Marshall is rich in music history. Marshall is the home of Bob James, the acclaimed jazz musician; the Foothills Fest Music Festival; The Marshall Municipal Band; and, notably, the Marshall Philharmonic Orchestra. The Orchestra performs every year for the public, free of charge, and has been featured in the Los Angeles Times in 2006 and on NBC's American Almanac in December 1985, among other media outlets. The Philharmonic Orchestra has been performing for 52 years and counting. The Municipal Band has been performing for nearly 100 years and usually performs on the Courthouse lawn every Thursday evening during the summer months, filling the town square with music.[9]

Marshall is also home to Jim the Wonder Dog. Jim earned his reputation as a 'wonder dog' during the 1930s, puzzling psychologists from both Washington University, St. Louis and University of Missouri in Columbia. Dr. A. J. Durant, director of the School of Veterinary Medicine, tested Jim's abilities in a public demonstration. He concluded that Jim, "possessed an occult power that might never come again to a dog in many generations." Jim seemed to have the ability to guess the sex of an unborn baby and answer to orders in many different languages even though his owner, Sam Van Arsdale, only spoke English. Jim the Wonder Dog picked the winner of the Kentucky Derby seven years in a row, and also predicted the Yankees' victory in the 1936 World Series. A joint session of the Missouri Legislature was called in order to witness the talents of Jim. He died March 18, 1937.[10][circular reference]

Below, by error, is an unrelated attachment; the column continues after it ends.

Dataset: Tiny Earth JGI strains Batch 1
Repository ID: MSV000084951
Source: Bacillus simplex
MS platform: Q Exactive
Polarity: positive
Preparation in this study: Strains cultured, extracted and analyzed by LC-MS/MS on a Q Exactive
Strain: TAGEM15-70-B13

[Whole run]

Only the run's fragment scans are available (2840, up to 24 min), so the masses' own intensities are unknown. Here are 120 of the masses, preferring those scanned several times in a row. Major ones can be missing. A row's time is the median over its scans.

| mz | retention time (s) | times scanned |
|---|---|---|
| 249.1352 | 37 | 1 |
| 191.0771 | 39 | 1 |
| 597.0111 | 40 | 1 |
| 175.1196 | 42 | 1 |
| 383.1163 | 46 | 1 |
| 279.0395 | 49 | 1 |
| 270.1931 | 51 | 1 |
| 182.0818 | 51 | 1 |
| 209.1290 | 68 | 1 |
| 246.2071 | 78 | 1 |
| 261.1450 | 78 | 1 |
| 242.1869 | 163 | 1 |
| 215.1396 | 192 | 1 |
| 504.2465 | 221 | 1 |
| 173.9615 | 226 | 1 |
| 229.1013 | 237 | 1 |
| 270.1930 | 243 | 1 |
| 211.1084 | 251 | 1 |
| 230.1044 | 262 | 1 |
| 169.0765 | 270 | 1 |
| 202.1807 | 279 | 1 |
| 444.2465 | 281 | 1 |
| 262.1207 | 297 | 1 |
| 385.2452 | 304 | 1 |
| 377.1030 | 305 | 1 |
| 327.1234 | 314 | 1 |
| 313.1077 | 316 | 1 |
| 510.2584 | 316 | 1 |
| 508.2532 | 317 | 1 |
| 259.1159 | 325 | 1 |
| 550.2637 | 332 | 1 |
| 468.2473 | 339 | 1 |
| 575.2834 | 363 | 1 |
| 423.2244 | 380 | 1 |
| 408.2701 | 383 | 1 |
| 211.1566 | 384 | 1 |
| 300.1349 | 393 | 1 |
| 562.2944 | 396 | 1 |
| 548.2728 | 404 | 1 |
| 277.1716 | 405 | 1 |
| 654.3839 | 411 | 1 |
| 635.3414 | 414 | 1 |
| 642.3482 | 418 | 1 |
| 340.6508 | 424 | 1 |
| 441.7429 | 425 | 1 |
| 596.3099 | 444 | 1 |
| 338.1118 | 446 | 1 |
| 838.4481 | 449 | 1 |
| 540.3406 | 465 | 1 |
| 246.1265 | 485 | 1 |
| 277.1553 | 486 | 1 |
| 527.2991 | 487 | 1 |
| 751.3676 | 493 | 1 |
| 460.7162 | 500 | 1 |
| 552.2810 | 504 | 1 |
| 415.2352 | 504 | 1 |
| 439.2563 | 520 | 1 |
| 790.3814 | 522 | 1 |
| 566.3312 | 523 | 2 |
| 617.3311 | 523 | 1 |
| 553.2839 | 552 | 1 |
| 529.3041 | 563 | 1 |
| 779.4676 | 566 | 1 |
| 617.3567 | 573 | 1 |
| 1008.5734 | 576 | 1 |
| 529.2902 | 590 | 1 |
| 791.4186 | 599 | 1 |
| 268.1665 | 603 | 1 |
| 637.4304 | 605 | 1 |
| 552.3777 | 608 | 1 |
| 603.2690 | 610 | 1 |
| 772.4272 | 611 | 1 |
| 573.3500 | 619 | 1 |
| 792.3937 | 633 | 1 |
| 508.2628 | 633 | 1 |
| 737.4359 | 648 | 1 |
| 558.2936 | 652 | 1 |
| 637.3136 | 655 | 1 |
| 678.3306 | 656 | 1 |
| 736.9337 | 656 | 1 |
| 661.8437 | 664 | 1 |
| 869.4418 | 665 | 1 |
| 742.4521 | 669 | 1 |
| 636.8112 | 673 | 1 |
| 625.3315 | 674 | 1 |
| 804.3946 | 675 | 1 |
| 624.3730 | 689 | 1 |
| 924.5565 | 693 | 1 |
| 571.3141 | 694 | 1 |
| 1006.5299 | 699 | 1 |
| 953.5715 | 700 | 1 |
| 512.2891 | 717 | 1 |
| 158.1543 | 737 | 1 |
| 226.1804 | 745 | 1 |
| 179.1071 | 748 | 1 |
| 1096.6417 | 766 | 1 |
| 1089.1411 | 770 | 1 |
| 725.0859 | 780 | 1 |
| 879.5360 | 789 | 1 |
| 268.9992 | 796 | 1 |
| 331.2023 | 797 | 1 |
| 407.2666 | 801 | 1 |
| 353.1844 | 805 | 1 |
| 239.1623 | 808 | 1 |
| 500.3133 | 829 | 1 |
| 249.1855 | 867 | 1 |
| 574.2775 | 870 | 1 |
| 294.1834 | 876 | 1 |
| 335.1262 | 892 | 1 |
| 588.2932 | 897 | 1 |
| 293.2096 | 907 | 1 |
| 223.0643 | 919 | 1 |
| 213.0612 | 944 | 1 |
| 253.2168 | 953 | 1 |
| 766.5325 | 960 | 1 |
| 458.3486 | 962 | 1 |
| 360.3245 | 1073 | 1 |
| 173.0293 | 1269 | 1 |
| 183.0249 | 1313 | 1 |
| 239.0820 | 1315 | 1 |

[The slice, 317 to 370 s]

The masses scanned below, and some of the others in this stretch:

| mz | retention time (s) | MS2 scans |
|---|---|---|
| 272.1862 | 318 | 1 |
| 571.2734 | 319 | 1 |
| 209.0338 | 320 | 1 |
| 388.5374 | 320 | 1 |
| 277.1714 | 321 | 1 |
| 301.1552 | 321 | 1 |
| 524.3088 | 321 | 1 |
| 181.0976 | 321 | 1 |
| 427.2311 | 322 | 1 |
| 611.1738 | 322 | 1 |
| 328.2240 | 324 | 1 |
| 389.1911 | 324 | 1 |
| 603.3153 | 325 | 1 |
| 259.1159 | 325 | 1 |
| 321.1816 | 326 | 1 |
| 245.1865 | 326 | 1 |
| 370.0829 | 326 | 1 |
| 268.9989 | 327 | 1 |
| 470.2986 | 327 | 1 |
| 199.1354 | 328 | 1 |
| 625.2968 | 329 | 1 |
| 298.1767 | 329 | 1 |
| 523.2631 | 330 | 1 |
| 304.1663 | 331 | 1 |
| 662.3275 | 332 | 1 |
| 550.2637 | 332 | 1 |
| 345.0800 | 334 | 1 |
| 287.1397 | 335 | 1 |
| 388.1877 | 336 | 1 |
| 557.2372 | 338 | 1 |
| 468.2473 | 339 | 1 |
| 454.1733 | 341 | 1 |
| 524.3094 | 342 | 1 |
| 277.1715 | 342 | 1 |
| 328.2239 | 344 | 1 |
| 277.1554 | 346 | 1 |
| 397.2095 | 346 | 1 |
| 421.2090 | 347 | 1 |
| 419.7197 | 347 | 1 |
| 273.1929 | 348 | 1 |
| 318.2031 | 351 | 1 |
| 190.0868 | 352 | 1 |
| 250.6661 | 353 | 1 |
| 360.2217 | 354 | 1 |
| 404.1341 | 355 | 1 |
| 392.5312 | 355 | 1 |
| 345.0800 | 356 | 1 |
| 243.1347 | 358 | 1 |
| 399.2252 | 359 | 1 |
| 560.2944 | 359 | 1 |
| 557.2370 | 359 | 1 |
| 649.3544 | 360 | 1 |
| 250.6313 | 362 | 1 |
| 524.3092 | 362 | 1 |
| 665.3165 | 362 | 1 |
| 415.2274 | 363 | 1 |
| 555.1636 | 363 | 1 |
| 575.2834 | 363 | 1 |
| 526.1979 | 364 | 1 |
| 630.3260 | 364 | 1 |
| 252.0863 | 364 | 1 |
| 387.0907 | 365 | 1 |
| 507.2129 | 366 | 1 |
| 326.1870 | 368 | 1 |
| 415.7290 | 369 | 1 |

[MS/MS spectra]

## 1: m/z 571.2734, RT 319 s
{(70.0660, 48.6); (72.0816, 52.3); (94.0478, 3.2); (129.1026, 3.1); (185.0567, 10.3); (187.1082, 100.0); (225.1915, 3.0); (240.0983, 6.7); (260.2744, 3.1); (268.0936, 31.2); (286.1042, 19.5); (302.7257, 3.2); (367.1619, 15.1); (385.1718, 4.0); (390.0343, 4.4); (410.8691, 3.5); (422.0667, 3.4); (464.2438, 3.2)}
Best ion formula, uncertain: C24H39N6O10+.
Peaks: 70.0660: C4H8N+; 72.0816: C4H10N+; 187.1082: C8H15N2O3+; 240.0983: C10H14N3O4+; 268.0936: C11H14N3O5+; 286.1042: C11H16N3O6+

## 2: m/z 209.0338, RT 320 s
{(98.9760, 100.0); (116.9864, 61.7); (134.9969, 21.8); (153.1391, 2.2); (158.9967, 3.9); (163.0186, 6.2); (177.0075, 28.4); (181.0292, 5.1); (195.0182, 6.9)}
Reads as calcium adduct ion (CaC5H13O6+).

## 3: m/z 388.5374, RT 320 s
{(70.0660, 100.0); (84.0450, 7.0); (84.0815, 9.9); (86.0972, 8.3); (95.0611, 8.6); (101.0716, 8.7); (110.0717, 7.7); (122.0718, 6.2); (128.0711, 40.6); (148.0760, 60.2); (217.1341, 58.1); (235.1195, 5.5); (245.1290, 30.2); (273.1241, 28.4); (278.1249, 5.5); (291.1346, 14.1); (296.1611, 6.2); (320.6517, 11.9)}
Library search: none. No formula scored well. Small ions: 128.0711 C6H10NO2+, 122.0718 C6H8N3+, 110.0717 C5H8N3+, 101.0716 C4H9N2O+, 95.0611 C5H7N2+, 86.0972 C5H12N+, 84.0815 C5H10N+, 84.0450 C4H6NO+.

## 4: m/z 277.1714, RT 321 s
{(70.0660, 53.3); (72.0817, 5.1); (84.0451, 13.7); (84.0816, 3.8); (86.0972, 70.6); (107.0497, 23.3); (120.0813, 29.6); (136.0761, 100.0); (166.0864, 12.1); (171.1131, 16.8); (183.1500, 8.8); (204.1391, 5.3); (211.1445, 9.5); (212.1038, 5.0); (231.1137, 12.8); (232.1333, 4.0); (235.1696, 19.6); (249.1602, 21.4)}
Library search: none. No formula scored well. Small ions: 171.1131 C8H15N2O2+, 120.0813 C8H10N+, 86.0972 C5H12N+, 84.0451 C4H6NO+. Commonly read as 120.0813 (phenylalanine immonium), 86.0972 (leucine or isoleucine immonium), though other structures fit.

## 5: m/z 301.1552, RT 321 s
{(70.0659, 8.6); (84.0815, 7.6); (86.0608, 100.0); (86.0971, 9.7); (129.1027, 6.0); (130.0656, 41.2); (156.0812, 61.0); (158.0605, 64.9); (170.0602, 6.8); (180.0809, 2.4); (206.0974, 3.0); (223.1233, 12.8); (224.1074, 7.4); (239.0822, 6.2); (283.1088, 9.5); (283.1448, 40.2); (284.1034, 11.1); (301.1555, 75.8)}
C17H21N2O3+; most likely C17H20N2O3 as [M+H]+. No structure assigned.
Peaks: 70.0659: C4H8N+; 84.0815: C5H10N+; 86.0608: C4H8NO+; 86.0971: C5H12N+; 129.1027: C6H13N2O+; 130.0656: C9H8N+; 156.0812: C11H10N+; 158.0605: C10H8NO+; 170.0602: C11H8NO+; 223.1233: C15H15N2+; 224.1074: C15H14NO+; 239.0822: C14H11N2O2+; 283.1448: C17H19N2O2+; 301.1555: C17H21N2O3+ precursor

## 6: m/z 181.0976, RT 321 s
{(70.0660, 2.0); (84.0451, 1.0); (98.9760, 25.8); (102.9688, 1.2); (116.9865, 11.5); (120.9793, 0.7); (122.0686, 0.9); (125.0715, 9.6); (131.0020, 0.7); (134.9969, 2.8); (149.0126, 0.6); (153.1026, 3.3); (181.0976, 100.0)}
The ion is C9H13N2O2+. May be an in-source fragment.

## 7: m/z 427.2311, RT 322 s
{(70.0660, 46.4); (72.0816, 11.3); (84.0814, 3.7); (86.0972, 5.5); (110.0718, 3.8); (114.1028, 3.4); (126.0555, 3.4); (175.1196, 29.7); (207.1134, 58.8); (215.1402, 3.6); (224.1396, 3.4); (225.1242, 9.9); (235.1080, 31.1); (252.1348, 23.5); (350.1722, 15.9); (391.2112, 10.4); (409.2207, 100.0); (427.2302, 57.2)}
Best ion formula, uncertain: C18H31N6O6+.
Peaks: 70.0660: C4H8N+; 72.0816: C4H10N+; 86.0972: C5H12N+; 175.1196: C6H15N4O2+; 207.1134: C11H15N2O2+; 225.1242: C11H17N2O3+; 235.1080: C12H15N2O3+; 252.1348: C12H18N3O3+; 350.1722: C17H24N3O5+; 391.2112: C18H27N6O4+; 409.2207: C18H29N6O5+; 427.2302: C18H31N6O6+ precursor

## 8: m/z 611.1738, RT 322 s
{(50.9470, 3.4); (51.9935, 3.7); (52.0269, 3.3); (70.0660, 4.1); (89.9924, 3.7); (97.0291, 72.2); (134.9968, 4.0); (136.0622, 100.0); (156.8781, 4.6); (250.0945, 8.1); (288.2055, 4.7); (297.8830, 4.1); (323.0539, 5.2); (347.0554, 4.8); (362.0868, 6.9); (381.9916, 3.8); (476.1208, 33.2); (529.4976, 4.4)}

During the Civil War, Marshall was garrisoned by Union Troops. Although Marshall was strategically unimportant, the town was the victim of two Confederate raids and site of the October 13, 1863 Battle of Marshall, the climax of Colonel J. O. Shelby's 1863 "Great Raid". Confronted by a larger force of 1,800 Federal troops and Missouri State Militia, Shelby broke through, divided his command and withdrew from Missouri. d.[7][11]

Missouri Valley College was founded in Marshall in 1889. The history of Missouri Valley College began during a conference at Sarcoxie, Missouri, on October 27, 1874, where the representatives of the several Presbyterian synods in the state of Missouri met to discuss founding the school. The school was affiliated with the Cumberland Presbyterian Church for a long period.